When Tipu came to power he brought about remarkable changes in the coinage system of his kingdom. He not only introduced a great variety and denominations of coins in Gold, Silver and Copper but also changed the dating pattern on them, from the 5th year of his reign the dating on his coins changed from Hijri era to Mauludi era. In addition he gave his coins unique names.
Also, unlike the contemporary rulers of the time and the practice of having the name of the ruling king on the coins Tipu never had his name struck on any of his coins which points to an important characteristic of his personality. Another feature of his coins is that though he never had his name struck on them he continued to have Hyder’s initial ‘He’ on them which shows his immense love towards his father in an age where the young prices were eager for their father to die so that they could become the king. Tipu however discontinued the use of having the name of the Mughal emperor on the his coins clearly asserting his independence.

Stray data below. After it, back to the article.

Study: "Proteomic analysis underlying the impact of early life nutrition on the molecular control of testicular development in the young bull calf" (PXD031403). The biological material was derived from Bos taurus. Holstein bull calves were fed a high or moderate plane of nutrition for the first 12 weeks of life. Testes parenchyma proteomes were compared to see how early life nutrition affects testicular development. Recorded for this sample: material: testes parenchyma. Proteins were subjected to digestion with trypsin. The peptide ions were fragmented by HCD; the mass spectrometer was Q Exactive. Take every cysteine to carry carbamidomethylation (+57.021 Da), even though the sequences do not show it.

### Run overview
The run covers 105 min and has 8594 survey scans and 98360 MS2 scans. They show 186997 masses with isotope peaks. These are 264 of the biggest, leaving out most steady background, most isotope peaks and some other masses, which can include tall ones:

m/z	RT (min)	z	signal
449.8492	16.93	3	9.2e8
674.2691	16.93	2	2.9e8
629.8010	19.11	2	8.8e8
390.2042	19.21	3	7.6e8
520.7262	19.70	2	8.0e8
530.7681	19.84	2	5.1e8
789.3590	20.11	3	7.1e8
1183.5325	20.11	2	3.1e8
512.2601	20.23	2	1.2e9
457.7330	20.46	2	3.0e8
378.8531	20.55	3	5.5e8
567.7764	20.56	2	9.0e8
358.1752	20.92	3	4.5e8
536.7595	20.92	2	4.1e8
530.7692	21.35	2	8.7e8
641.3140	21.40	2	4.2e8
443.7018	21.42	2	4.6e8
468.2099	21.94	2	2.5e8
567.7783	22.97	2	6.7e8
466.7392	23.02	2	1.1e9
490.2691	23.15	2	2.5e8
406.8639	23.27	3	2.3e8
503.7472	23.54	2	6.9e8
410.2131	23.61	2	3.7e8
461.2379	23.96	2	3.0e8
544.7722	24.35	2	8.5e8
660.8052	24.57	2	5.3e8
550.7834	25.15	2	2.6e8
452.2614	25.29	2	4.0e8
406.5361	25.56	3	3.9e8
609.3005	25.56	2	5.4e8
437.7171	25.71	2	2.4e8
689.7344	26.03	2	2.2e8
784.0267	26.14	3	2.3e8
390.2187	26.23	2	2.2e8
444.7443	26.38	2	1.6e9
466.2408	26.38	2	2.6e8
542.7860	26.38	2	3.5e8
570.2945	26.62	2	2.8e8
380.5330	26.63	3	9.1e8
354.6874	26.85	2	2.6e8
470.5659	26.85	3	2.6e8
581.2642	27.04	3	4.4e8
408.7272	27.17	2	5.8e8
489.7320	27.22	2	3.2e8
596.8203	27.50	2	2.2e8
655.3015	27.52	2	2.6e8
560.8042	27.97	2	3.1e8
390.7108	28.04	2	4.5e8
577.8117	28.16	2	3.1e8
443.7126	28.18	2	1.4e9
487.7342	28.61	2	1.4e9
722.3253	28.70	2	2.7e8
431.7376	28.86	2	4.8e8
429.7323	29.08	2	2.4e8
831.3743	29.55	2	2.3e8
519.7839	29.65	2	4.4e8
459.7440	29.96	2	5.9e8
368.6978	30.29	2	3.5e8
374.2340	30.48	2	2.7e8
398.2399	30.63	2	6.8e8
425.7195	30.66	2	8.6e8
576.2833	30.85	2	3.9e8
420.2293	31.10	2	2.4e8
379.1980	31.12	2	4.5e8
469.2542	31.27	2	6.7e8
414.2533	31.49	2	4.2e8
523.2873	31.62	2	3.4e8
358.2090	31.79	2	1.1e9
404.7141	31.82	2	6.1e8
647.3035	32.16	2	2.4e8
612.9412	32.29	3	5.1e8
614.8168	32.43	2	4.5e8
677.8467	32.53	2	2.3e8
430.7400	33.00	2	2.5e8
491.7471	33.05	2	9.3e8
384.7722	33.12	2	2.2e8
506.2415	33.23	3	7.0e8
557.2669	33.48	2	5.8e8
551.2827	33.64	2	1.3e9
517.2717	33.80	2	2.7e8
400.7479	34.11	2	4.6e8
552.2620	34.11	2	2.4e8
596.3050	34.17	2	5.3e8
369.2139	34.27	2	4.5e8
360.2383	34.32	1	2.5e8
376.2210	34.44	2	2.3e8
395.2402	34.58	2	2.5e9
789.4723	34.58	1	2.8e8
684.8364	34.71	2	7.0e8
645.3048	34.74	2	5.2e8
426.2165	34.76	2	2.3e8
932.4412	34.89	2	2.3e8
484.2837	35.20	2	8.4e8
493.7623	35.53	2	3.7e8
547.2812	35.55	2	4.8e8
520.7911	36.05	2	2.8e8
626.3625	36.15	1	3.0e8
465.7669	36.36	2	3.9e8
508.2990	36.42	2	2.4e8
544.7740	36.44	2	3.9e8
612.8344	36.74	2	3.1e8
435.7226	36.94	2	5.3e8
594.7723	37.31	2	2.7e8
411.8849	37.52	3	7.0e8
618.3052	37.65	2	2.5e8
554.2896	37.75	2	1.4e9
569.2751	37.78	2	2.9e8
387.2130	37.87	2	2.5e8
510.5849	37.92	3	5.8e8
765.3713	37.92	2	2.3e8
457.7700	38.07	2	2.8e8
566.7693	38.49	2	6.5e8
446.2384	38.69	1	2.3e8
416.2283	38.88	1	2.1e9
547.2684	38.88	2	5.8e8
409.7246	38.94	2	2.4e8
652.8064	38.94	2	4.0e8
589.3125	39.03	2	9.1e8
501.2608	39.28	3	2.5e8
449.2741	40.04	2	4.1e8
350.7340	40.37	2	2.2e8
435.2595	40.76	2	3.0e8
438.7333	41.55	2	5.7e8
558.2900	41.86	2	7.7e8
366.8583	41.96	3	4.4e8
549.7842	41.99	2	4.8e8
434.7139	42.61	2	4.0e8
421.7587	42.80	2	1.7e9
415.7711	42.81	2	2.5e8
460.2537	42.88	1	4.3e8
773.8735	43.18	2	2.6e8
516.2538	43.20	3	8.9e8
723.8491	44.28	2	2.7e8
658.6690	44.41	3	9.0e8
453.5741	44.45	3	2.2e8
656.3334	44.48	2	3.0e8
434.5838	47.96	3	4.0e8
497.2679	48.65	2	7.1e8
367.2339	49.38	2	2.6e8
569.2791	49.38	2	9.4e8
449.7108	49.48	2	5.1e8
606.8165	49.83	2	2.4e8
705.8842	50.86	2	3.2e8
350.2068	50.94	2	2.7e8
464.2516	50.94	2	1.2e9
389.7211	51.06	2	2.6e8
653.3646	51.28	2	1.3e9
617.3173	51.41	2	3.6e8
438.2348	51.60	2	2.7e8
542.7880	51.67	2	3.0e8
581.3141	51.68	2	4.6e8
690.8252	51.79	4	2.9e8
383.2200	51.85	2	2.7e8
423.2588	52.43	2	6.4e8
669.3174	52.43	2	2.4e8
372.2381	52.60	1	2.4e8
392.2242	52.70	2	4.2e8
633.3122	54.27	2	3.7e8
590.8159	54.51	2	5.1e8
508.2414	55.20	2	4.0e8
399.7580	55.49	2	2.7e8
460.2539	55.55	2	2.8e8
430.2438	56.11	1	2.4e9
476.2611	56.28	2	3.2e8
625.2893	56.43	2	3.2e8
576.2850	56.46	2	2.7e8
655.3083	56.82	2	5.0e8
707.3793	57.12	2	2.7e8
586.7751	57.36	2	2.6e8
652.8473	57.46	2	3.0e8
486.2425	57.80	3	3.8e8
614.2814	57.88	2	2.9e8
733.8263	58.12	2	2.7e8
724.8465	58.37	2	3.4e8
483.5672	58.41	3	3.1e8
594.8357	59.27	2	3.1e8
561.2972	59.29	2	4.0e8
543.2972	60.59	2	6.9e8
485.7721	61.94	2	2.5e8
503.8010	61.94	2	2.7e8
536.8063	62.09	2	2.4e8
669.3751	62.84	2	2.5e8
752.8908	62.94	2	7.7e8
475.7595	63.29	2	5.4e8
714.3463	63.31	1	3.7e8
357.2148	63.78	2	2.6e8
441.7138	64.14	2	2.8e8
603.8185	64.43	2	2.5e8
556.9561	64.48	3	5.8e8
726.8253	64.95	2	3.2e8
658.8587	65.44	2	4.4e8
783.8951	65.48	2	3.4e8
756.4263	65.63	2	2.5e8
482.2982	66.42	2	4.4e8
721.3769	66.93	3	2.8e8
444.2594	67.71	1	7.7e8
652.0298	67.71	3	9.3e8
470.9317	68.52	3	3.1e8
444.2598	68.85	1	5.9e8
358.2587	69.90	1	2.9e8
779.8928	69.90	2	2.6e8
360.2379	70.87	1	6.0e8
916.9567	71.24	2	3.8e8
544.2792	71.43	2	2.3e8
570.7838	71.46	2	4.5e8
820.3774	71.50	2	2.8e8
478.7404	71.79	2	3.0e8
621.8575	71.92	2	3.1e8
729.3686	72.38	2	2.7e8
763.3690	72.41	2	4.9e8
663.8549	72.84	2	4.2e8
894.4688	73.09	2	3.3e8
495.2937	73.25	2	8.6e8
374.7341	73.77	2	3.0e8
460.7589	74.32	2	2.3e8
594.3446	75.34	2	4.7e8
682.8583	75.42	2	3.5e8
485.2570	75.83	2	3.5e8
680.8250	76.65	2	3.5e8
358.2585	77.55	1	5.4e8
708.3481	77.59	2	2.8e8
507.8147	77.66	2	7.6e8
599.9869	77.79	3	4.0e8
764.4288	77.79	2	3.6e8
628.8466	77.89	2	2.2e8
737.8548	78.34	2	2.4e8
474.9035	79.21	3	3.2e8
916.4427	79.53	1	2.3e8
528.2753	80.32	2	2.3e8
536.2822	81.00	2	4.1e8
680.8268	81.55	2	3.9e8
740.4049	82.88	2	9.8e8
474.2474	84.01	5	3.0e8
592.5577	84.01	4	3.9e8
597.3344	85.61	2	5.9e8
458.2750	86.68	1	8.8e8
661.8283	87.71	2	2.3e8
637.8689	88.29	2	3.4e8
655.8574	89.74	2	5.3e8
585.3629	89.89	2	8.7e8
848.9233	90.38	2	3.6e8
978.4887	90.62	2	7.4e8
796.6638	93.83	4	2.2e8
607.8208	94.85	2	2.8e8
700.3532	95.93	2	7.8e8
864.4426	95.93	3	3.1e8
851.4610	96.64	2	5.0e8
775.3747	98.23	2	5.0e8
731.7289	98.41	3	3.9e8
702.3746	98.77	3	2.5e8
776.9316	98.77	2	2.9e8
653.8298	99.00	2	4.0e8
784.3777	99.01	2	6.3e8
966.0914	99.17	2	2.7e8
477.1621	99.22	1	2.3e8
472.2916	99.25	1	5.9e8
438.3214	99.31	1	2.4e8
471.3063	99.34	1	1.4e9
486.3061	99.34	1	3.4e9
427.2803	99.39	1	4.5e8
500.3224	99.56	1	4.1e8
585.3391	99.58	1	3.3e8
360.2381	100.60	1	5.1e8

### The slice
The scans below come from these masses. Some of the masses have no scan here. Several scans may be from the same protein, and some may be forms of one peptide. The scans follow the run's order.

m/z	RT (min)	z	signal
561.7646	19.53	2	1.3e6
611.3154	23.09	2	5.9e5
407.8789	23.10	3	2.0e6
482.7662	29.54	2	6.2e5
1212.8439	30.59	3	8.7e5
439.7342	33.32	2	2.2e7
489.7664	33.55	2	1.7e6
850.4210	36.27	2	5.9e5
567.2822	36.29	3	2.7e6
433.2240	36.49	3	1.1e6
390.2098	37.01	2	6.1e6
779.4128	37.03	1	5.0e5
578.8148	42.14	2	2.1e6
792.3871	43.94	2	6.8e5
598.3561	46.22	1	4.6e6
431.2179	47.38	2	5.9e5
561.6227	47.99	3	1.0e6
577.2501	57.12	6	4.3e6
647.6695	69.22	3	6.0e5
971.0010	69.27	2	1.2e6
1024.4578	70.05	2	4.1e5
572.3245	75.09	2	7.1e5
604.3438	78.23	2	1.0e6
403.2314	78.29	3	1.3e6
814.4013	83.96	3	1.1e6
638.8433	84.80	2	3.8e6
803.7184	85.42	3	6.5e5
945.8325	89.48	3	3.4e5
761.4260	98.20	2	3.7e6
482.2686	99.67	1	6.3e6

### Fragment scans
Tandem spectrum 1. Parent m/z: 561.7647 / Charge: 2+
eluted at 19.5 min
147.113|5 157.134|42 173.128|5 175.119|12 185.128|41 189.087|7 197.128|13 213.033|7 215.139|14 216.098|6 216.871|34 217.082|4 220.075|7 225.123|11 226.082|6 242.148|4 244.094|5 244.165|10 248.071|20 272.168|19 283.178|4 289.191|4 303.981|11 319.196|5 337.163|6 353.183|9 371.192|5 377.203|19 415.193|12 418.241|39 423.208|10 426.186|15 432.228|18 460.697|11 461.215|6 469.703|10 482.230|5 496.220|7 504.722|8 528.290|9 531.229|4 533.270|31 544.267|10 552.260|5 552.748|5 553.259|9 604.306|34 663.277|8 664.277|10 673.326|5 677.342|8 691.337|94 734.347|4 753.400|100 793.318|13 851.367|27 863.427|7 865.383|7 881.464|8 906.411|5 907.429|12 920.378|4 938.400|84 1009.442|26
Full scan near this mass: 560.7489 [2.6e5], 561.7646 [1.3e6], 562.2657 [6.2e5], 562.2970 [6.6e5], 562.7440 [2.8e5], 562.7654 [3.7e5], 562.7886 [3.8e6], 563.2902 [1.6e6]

His invention of Mauludi dates were primarily for 2 reasons:
1)To be fair to the farmers in collection of tax from them as the tax was collected based on the lunar cycle whereas the harvest depended on the solar cycle. The solar cycle was as per the Hindu calendar followed by the majority of Tipu’s subjects who would align their sowing and harvest seasons as per that calendar.
2) I strongly believe that Tipu being very systematic he wanted all his communication and information to be clear however with lunar dates it is difficult to exactly predict future dates because of the inherent dependence on the sighting of the moon and hence the lack of clarity on future dates. Also it must be noted that different regions would have different dates under the lunar calendar.